Bettencourt now brings this civil rights action against the Board, its members and three members of the Board's staff in their official and individual capacities. He seeks a declaration from this Court that the manner in which the Board, its members and agents have applied Massachusetts laws and regulations involving the licensing and practice of medicine in the Commonwealth, {Massachusetts General Laws c. 112, sections 2-12R and 243 C.M.R. 1.00-2.08}, violates his federal constitutional and statutory rights. He further seeks injunctive relief to require the Board to vacate the revocation and return his license to him. He asks for money damages, both compensatory and punitive, and attorneys' fees.

The complaint alleges that defendants, acting under color of state law, deprived him of his equal protection and property rights without due process of law in violation of 42 U.S.C. section 1983 (Count I), conspired to deprive him of those rights and committed acts in furtherance of the conspiracy in violation of 42 U.S.C. section 1985(3) (Count II), and knew or should have known that their conduct would serve to deprive him of his rights (and neglected to prevent such deprivation) in violation of 42 U.S.C. section 1986 (Count III). Count V sets forth a claim for injunctive relief.

*384 There are further allegations to the effect that the record of the adjudicatory hearing fails to support the Board's decision and that the Board committed numerous procedural errors, imposed strong sanctions against plaintiff because of his sexual preference in violation of his equal protection rights, and prejudged his case in order to satisfy a "quota" of physicians it expected would be subjected to discipline. The latter allegation arises from comments allegedly made by defendant Peter Clark, Chief of the Disciplinary Unit of the Board of Registration in Medicine, to that effect.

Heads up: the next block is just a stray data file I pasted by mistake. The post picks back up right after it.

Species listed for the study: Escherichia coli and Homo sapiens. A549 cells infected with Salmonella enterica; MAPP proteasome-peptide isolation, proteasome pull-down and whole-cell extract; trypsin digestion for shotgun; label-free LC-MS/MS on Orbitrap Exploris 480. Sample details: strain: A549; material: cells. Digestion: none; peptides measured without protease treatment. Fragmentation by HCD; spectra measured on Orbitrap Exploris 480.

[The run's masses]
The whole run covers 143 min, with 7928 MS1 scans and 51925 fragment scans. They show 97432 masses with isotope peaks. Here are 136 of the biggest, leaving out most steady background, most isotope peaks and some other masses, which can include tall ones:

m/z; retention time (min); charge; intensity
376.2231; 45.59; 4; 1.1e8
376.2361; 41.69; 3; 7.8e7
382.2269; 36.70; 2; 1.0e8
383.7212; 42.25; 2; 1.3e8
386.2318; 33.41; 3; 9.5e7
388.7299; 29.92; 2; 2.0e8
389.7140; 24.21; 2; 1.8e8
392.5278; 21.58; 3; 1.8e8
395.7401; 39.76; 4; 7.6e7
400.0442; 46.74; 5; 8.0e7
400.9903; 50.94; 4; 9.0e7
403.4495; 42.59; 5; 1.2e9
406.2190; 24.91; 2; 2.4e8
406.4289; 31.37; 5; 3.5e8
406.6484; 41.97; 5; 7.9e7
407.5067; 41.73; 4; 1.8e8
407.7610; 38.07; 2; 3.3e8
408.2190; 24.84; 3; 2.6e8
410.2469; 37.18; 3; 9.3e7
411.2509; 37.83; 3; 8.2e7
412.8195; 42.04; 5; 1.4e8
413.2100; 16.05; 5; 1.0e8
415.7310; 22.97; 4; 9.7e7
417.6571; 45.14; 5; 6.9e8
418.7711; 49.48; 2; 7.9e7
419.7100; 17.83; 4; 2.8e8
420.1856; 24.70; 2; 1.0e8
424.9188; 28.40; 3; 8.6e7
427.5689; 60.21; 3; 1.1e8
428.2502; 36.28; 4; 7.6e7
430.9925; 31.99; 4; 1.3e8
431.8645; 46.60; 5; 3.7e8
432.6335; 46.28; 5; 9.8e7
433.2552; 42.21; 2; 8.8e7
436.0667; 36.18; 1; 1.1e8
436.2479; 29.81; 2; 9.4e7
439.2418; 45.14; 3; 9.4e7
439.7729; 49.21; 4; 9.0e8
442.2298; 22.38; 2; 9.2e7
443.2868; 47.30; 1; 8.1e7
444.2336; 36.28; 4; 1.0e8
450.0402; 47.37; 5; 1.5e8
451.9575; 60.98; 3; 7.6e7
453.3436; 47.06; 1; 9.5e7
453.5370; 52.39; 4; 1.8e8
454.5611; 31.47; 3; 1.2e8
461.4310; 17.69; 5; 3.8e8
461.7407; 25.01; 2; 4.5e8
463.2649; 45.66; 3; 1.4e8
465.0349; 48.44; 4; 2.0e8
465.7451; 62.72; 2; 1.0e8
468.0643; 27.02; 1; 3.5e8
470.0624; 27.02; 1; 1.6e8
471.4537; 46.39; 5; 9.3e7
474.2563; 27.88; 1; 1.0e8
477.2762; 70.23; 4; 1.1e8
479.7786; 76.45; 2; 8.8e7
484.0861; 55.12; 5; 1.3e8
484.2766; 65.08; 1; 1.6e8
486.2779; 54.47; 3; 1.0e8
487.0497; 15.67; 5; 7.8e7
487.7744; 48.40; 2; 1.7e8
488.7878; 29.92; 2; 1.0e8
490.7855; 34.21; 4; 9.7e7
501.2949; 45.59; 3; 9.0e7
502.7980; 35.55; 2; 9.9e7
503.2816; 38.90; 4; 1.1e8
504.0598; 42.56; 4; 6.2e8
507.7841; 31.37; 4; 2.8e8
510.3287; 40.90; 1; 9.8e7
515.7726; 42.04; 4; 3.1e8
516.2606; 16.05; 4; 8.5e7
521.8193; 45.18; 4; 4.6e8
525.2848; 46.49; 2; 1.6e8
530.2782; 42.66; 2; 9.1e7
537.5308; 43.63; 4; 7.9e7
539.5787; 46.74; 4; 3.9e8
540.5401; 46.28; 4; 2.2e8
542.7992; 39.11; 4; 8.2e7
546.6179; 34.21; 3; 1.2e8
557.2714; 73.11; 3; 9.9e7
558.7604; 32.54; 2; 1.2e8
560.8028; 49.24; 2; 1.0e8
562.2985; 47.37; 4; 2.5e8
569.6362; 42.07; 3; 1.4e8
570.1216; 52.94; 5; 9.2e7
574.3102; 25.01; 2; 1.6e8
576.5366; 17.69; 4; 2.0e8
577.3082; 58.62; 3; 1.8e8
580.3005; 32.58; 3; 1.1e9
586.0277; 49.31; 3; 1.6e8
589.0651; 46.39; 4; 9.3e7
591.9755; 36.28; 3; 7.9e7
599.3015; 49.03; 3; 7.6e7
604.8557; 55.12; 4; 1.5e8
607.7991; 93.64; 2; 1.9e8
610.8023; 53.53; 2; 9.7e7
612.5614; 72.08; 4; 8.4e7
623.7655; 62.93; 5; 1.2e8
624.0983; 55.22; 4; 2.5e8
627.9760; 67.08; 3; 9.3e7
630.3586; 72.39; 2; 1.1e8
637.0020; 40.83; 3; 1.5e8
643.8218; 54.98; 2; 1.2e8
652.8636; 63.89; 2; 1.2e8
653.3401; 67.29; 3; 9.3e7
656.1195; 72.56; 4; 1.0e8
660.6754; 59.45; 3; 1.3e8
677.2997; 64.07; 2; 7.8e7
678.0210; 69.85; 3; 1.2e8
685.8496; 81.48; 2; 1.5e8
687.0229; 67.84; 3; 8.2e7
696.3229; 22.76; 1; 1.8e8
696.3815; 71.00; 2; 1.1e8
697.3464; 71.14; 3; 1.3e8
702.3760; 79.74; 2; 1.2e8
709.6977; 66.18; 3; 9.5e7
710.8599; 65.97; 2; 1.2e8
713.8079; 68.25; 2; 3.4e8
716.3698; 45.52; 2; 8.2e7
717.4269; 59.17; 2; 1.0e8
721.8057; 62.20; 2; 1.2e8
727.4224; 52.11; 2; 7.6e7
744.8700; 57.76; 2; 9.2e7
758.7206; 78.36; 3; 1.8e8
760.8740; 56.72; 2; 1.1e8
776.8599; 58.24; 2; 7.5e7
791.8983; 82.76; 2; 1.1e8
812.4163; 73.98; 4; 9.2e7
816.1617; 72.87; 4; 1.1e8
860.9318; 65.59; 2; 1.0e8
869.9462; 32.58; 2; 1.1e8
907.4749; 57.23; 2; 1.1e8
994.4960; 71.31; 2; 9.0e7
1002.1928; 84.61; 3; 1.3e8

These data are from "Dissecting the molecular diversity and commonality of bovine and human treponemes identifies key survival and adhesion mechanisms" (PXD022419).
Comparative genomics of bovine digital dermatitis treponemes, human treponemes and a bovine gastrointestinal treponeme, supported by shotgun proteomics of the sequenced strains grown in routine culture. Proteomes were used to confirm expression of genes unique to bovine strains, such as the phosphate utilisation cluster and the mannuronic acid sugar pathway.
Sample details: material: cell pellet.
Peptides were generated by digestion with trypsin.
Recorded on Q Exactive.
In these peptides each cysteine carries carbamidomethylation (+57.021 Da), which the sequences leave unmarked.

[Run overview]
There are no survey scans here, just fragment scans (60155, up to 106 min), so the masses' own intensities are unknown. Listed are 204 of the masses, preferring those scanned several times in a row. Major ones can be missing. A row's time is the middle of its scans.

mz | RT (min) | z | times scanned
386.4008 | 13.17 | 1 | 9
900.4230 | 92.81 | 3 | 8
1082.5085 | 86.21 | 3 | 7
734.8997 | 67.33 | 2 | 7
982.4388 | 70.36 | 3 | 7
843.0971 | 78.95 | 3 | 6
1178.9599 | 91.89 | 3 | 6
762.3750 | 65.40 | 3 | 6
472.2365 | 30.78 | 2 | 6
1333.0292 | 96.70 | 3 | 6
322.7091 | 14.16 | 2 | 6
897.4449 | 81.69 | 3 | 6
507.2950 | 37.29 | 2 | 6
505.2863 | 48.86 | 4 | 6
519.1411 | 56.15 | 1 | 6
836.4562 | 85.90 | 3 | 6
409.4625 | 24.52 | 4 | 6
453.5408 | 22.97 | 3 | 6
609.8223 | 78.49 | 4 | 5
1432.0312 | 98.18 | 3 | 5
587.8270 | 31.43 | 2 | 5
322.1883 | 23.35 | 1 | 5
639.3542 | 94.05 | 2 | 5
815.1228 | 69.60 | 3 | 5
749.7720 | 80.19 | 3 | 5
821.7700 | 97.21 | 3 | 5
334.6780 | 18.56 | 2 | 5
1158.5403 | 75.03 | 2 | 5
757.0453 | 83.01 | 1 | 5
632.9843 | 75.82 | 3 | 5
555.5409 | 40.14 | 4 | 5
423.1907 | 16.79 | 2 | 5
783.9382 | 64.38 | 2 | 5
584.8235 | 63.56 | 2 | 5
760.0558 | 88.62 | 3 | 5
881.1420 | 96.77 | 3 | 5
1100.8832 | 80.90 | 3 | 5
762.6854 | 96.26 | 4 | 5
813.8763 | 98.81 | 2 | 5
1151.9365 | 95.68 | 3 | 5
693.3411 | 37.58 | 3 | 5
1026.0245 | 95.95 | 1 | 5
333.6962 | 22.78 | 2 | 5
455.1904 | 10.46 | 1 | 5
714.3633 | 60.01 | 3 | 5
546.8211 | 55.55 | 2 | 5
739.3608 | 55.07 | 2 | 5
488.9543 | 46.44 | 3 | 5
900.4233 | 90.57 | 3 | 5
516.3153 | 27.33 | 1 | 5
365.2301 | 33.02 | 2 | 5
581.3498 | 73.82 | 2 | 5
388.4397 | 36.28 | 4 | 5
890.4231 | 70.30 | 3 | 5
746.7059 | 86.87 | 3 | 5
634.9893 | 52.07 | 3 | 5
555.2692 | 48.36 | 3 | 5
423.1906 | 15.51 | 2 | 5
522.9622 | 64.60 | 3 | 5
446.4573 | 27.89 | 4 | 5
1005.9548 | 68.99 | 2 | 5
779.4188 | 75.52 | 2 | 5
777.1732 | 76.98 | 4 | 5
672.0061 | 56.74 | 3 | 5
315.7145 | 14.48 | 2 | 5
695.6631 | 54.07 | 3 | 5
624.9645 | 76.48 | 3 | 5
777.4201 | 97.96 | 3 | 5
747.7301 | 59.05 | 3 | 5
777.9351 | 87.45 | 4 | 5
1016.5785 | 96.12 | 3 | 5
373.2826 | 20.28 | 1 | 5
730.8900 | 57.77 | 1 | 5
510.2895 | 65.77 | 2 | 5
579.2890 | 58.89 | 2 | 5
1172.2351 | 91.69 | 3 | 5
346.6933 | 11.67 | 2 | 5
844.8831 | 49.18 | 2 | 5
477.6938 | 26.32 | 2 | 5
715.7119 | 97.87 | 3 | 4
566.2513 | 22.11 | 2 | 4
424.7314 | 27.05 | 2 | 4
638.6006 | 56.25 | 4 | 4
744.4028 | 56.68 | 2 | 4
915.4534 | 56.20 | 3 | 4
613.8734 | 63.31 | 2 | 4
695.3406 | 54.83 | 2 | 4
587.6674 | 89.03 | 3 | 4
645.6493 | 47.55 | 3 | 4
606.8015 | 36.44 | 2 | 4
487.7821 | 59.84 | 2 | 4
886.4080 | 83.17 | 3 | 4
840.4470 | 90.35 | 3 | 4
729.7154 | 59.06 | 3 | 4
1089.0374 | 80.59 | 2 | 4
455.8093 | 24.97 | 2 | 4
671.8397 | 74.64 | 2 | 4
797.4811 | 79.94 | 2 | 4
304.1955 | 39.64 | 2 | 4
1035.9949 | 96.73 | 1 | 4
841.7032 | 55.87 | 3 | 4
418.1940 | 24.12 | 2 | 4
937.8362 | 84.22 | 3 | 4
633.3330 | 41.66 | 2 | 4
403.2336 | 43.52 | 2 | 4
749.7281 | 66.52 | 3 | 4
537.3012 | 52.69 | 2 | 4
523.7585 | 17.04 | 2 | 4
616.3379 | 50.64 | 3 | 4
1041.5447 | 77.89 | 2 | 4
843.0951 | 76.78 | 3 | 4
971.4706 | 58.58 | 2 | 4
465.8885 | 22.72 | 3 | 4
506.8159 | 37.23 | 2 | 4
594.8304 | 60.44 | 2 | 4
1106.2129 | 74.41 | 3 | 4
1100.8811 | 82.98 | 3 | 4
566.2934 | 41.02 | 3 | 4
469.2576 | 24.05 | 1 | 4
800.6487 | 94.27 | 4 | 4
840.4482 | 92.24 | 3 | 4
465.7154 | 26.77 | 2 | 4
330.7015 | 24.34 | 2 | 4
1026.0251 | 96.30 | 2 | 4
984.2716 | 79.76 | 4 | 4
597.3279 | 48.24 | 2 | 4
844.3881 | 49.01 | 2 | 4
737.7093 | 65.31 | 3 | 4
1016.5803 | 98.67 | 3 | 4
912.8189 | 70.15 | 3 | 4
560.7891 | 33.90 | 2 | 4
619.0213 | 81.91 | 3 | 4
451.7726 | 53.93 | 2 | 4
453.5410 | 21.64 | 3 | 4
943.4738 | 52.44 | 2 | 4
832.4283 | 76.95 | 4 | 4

In our view, many of these allegations are the same or similar to those that were raised or should have been raised before the Supreme Judicial Court. Relevant case law suggests that these entities are competent to entertain plaintiff's constitutional grievances. See Gurry v. Board of Public Accountancy, 394 Mass. 118, 128-130; 474 N.E.2d 1085, 1090 (1985); see also Keigan v. Board of Registration in Medicine, 399 Mass. 719; 506 N.E.2d 866, 867-868, n. 1 (1987). Statutory authority to set aside or modify Board decisions based on constitutional considerations is conferred on the Supreme Judicial Court by Massachusetts General Laws, c. 30A, section 14(7). Additional evidence may be taken by the Supreme Judicial Court if there are alleged irregular activities in the proceedings before the agency not shown in the administrative record. Massachusetts General Laws, c. 30A, section 14(5).